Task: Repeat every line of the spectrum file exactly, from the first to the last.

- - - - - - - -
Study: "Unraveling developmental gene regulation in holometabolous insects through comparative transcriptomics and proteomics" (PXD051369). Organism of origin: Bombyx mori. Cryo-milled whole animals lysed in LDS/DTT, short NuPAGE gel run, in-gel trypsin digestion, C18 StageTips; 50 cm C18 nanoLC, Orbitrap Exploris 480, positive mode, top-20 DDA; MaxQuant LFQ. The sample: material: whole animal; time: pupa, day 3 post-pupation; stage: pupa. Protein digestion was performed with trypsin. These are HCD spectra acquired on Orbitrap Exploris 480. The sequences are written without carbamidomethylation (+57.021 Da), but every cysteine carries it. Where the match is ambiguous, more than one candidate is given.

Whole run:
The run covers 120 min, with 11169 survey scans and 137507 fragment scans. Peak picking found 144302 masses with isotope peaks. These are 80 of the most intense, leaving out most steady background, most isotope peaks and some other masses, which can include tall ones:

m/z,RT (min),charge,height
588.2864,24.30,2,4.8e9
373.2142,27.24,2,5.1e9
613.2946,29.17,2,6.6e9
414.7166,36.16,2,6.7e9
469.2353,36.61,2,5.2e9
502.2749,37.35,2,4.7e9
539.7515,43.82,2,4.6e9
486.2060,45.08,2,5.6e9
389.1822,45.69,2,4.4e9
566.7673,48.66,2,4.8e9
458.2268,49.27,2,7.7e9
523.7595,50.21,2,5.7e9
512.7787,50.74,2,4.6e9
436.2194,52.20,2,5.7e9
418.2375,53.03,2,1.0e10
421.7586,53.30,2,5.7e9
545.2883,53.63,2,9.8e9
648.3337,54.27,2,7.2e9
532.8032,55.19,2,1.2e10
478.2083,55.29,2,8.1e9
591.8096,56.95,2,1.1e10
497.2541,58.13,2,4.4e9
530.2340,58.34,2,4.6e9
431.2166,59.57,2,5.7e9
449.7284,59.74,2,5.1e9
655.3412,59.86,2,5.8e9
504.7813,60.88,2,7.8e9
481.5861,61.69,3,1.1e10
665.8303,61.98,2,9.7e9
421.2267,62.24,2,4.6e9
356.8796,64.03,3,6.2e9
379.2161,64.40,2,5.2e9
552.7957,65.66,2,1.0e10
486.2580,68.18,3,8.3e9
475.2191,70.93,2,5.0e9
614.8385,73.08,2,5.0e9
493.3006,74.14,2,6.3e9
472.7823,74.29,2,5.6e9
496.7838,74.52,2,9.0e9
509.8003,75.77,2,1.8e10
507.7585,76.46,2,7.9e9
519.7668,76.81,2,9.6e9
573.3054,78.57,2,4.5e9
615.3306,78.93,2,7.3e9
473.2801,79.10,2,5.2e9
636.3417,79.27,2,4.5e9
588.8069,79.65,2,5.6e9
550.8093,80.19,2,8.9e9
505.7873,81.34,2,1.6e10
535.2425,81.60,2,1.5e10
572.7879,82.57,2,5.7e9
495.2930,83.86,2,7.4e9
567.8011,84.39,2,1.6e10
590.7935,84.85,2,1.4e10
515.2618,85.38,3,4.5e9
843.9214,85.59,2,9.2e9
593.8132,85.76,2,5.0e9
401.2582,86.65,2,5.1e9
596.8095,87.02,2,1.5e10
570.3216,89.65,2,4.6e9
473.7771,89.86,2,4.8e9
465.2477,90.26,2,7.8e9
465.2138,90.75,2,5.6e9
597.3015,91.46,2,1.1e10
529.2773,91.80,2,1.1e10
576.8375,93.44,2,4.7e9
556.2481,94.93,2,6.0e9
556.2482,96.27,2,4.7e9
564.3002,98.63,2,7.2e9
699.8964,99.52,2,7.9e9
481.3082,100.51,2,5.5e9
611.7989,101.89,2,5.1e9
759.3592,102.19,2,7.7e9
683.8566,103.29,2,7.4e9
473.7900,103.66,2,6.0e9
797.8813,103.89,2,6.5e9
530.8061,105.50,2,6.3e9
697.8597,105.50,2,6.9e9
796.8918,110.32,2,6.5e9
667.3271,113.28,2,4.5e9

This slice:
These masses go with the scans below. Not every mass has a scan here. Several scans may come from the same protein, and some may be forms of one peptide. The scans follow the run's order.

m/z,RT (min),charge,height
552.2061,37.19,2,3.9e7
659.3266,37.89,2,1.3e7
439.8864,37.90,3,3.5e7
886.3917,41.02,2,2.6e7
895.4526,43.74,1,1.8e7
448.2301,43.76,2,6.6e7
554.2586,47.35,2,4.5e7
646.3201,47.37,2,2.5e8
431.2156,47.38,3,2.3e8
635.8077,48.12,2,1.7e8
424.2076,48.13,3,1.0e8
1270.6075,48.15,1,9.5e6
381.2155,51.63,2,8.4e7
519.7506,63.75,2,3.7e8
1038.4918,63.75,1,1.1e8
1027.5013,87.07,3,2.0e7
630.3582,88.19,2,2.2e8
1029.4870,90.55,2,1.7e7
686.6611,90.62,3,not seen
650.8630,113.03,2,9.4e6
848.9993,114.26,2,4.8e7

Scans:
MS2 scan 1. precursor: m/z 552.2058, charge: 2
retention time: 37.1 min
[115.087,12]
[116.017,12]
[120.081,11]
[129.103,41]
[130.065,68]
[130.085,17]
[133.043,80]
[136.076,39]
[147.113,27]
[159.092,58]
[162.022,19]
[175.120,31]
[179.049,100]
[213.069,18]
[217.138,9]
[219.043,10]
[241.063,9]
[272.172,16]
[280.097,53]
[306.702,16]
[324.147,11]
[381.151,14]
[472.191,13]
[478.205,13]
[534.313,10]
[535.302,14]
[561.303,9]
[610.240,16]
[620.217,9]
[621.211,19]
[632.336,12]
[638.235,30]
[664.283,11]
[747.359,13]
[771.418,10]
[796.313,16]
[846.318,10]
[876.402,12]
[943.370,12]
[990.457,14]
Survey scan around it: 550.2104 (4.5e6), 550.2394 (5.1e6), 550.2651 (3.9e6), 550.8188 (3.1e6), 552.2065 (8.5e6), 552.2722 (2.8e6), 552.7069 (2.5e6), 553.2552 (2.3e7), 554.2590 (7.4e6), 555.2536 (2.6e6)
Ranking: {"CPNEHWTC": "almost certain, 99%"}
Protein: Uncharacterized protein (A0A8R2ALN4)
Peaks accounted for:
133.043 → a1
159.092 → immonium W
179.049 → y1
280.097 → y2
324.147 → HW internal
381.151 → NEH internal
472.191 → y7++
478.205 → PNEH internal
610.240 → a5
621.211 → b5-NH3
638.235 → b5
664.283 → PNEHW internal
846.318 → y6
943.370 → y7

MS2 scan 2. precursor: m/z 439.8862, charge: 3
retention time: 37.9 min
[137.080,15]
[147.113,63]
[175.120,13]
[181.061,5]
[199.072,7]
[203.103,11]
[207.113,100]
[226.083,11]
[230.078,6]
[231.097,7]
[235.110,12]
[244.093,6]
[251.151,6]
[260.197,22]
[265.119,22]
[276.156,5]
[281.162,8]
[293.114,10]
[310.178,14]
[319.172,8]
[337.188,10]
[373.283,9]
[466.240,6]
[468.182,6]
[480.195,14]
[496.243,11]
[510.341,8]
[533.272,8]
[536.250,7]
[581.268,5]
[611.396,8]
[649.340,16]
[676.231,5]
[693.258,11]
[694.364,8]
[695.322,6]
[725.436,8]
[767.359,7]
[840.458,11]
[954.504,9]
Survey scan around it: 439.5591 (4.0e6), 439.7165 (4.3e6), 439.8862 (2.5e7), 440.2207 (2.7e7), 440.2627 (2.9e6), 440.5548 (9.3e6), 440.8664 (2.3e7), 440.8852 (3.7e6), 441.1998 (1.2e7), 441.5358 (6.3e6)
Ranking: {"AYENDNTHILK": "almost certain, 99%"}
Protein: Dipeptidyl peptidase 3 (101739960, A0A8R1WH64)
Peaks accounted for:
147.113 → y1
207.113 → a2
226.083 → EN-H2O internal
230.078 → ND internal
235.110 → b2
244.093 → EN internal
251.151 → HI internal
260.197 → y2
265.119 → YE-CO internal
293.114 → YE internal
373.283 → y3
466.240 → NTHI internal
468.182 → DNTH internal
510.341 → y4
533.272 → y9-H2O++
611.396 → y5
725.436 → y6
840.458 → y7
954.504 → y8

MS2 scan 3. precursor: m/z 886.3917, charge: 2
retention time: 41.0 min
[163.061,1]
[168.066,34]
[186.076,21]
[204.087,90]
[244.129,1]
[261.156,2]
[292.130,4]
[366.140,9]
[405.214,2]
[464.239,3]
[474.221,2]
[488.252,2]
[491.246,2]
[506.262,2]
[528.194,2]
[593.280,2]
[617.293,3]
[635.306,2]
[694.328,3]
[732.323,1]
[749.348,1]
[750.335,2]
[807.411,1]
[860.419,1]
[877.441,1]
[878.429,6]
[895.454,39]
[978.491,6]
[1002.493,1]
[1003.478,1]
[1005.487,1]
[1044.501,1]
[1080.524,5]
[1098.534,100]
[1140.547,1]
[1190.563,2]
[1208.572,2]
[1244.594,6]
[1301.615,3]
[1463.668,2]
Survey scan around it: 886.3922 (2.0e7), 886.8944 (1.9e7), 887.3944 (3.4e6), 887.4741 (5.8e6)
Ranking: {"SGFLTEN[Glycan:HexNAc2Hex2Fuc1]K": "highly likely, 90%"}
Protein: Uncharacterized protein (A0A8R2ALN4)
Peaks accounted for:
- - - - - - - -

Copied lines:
Study: "Unraveling developmental gene regulation in holometabolous insects through comparative transcriptomics and proteomics" (PXD051369). Organism of origin: Bombyx mori. Cryo-milled whole animals lysed in LDS/DTT, short NuPAGE gel run, in-gel trypsin digestion, C18 StageTips; 50 cm C18 nanoLC, Orbitrap Exploris 480, positive mode, top-20 DDA; MaxQuant LFQ. The sample: material: whole animal; time: pupa, day 3 post-pupation; stage: pupa. Protein digestion was performed with trypsin. These are HCD spectra acquired on Orbitrap Exploris 480. The sequences are written without carbamidomethylation (+57.021 Da), but every cysteine carries it. Where the match is ambiguous, more than one candidate is given.

Whole run:
The run covers 120 min, with 11169 survey scans and 137507 fragment scans. Peak picking found 144302 masses with isotope peaks. These are 80 of the most intense, leaving out most steady background, most isotope peaks and some other masses, which can include tall ones:

m/z,RT (min),charge,height
588.2864,24.30,2,4.8e9
373.2142,27.24,2,5.1e9
613.2946,29.17,2,6.6e9
414.7166,36.16,2,6.7e9
469.2353,36.61,2,5.2e9
502.2749,37.35,2,4.7e9
539.7515,43.82,2,4.6e9
486.2060,45.08,2,5.6e9
389.1822,45.69,2,4.4e9
566.7673,48.66,2,4.8e9
458.2268,49.27,2,7.7e9
523.7595,50.21,2,5.7e9
512.7787,50.74,2,4.6e9
436.2194,52.20,2,5.7e9
418.2375,53.03,2,1.0e10
421.7586,53.30,2,5.7e9
545.2883,53.63,2,9.8e9
648.3337,54.27,2,7.2e9
532.8032,55.19,2,1.2e10
478.2083,55.29,2,8.1e9
591.8096,56.95,2,1.1e10
497.2541,58.13,2,4.4e9
530.2340,58.34,2,4.6e9
431.2166,59.57,2,5.7e9
449.7284,59.74,2,5.1e9
655.3412,59.86,2,5.8e9
504.7813,60.88,2,7.8e9
481.5861,61.69,3,1.1e10
665.8303,61.98,2,9.7e9
421.2267,62.24,2,4.6e9
356.8796,64.03,3,6.2e9
379.2161,64.40,2,5.2e9
552.7957,65.66,2,1.0e10
486.2580,68.18,3,8.3e9
475.2191,70.93,2,5.0e9
614.8385,73.08,2,5.0e9
493.3006,74.14,2,6.3e9
472.7823,74.29,2,5.6e9
496.7838,74.52,2,9.0e9
509.8003,75.77,2,1.8e10
507.7585,76.46,2,7.9e9
519.7668,76.81,2,9.6e9
573.3054,78.57,2,4.5e9
615.3306,78.93,2,7.3e9
473.2801,79.10,2,5.2e9
636.3417,79.27,2,4.5e9
588.8069,79.65,2,5.6e9
550.8093,80.19,2,8.9e9
505.7873,81.34,2,1.6e10
535.2425,81.60,2,1.5e10
572.7879,82.57,2,5.7e9
495.2930,83.86,2,7.4e9
567.8011,84.39,2,1.6e10
590.7935,84.85,2,1.4e10
515.2618,85.38,3,4.5e9
843.9214,85.59,2,9.2e9
593.8132,85.76,2,5.0e9
401.2582,86.65,2,5.1e9
596.8095,87.02,2,1.5e10
570.3216,89.65,2,4.6e9
473.7771,89.86,2,4.8e9
465.2477,90.26,2,7.8e9
465.2138,90.75,2,5.6e9
597.3015,91.46,2,1.1e10
529.2773,91.80,2,1.1e10
576.8375,93.44,2,4.7e9
556.2481,94.93,2,6.0e9
556.2482,96.27,2,4.7e9
564.3002,98.63,2,7.2e9
699.8964,99.52,2,7.9e9
481.3082,100.51,2,5.5e9
611.7989,101.89,2,5.1e9
759.3592,102.19,2,7.7e9
683.8566,103.29,2,7.4e9
473.7900,103.66,2,6.0e9
797.8813,103.89,2,6.5e9
530.8061,105.50,2,6.3e9
697.8597,105.50,2,6.9e9
796.8918,110.32,2,6.5e9
667.3271,113.28,2,4.5e9

This slice:
These masses go with the scans below. Not every mass has a scan here. Several scans may come from the same protein, and some may be forms of one peptide. The scans follow the run's order.

m/z,RT (min),charge,height
552.2061,37.19,2,3.9e7
659.3266,37.89,2,1.3e7
439.8864,37.90,3,3.5e7
886.3917,41.02,2,2.6e7
895.4526,43.74,1,1.8e7
448.2301,43.76,2,6.6e7
554.2586,47.35,2,4.5e7
646.3201,47.37,2,2.5e8
431.2156,47.38,3,2.3e8
635.8077,48.12,2,1.7e8
424.2076,48.13,3,1.0e8
1270.6075,48.15,1,9.5e6
381.2155,51.63,2,8.4e7
519.7506,63.75,2,3.7e8
1038.4918,63.75,1,1.1e8
1027.5013,87.07,3,2.0e7
630.3582,88.19,2,2.2e8
1029.4870,90.55,2,1.7e7
686.6611,90.62,3,not seen
650.8630,113.03,2,9.4e6
848.9993,114.26,2,4.8e7

Scans:
MS2 scan 1. precursor: m/z 552.2058, charge: 2
retention time: 37.1 min
[115.087,12]
[116.017,12]
[120.081,11]
[129.103,41]
[130.065,68]
[130.085,17]
[133.043,80]
[136.076,39]
[147.113,27]
[159.092,58]
[162.022,19]
[175.120,31]
[179.049,100]
[213.069,18]
[217.138,9]
[219.043,10]
[241.063,9]
[272.172,16]
[280.097,53]
[306.702,16]
[324.147,11]
[381.151,14]
[472.191,13]
[478.205,13]
[534.313,10]
[535.302,14]
[561.303,9]
[610.240,16]
[620.217,9]
[621.211,19]
[632.336,12]
[638.235,30]
[664.283,11]
[747.359,13]
[771.418,10]
[796.313,16]
[846.318,10]
[876.402,12]
[943.370,12]
[990.457,14]
Survey scan around it: 550.2104 (4.5e6), 550.2394 (5.1e6), 550.2651 (3.9e6), 550.8188 (3.1e6), 552.2065 (8.5e6), 552.2722 (2.8e6), 552.7069 (2.5e6), 553.2552 (2.3e7), 554.2590 (7.4e6), 555.2536 (2.6e6)
Ranking: {"CPNEHWTC": "almost certain, 99%"}
Protein: Uncharacterized protein (A0A8R2ALN4)
Peaks accounted for:
133.043 → a1
159.092 → immonium W
179.049 → y1
280.097 → y2
324.147 → HW internal
381.151 → NEH internal
472.191 → y7++
478.205 → PNEH internal
610.240 → a5
621.211 → b5-NH3
638.235 → b5
664.283 → PNEHW internal
846.318 → y6
943.370 → y7

MS2 scan 2. precursor: m/z 439.8862, charge: 3
retention time: 37.9 min
[137.080,15]
[147.113,63]
[175.120,13]
[181.061,5]
[199.072,7]
[203.103,11]
[207.113,100]
[226.083,11]
[230.078,6]
[231.097,7]
[235.110,12]
[244.093,6]
[251.151,6]
[260.197,22]
[265.119,22]
[276.156,5]
[281.162,8]
[293.114,10]
[310.178,14]
[319.172,8]
[337.188,10]
[373.283,9]
[466.240,6]
[468.182,6]
[480.195,14]
[496.243,11]
[510.341,8]
[533.272,8]
[536.250,7]
[581.268,5]
[611.396,8]
[649.340,16]
[676.231,5]
[693.258,11]
[694.364,8]
[695.322,6]
[725.436,8]
[767.359,7]
[840.458,11]
[954.504,9]
Survey scan around it: 439.5591 (4.0e6), 439.7165 (4.3e6), 439.8862 (2.5e7), 440.2207 (2.7e7), 440.2627 (2.9e6), 440.5548 (9.3e6), 440.8664 (2.3e7), 440.8852 (3.7e6), 441.1998 (1.2e7), 441.5358 (6.3e6)
Ranking: {"AYENDNTHILK": "almost certain, 99%"}
Protein: Dipeptidyl peptidase 3 (101739960, A0A8R1WH64)
Peaks accounted for:
147.113 → y1
207.113 → a2
226.083 → EN-H2O internal
230.078 → ND internal
235.110 → b2
244.093 → EN internal
251.151 → HI internal
260.197 → y2
265.119 → YE-CO internal
293.114 → YE internal
373.283 → y3
466.240 → NTHI internal
468.182 → DNTH internal
510.341 → y4
533.272 → y9-H2O++
611.396 → y5
725.436 → y6
840.458 → y7
954.504 → y8

MS2 scan 3. precursor: m/z 886.3917, charge: 2
retention time: 41.0 min
[163.061,1]
[168.066,34]
[186.076,21]
[204.087,90]
[244.129,1]
[261.156,2]
[292.130,4]
[366.140,9]
[405.214,2]
[464.239,3]
[474.221,2]
[488.252,2]
[491.246,2]
[506.262,2]
[528.194,2]
[593.280,2]
[617.293,3]
[635.306,2]
[694.328,3]
[732.323,1]
[749.348,1]
[750.335,2]
[807.411,1]
[860.419,1]
[877.441,1]
[878.429,6]
[895.454,39]
[978.491,6]
[1002.493,1]
[1003.478,1]
[1005.487,1]
[1044.501,1]
[1080.524,5]
[1098.534,100]
[1140.547,1]
[1190.563,2]
[1208.572,2]
[1244.594,6]
[1301.615,3]
[1463.668,2]
Survey scan around it: 886.3922 (2.0e7), 886.8944 (1.9e7), 887.3944 (3.4e6), 887.4741 (5.8e6)
Ranking: {"SGFLTEN[Glycan:HexNAc2Hex2Fuc1]K": "highly likely, 90%"}
Protein: Uncharacterized protein (A0A8R2ALN4)
Peaks accounted for: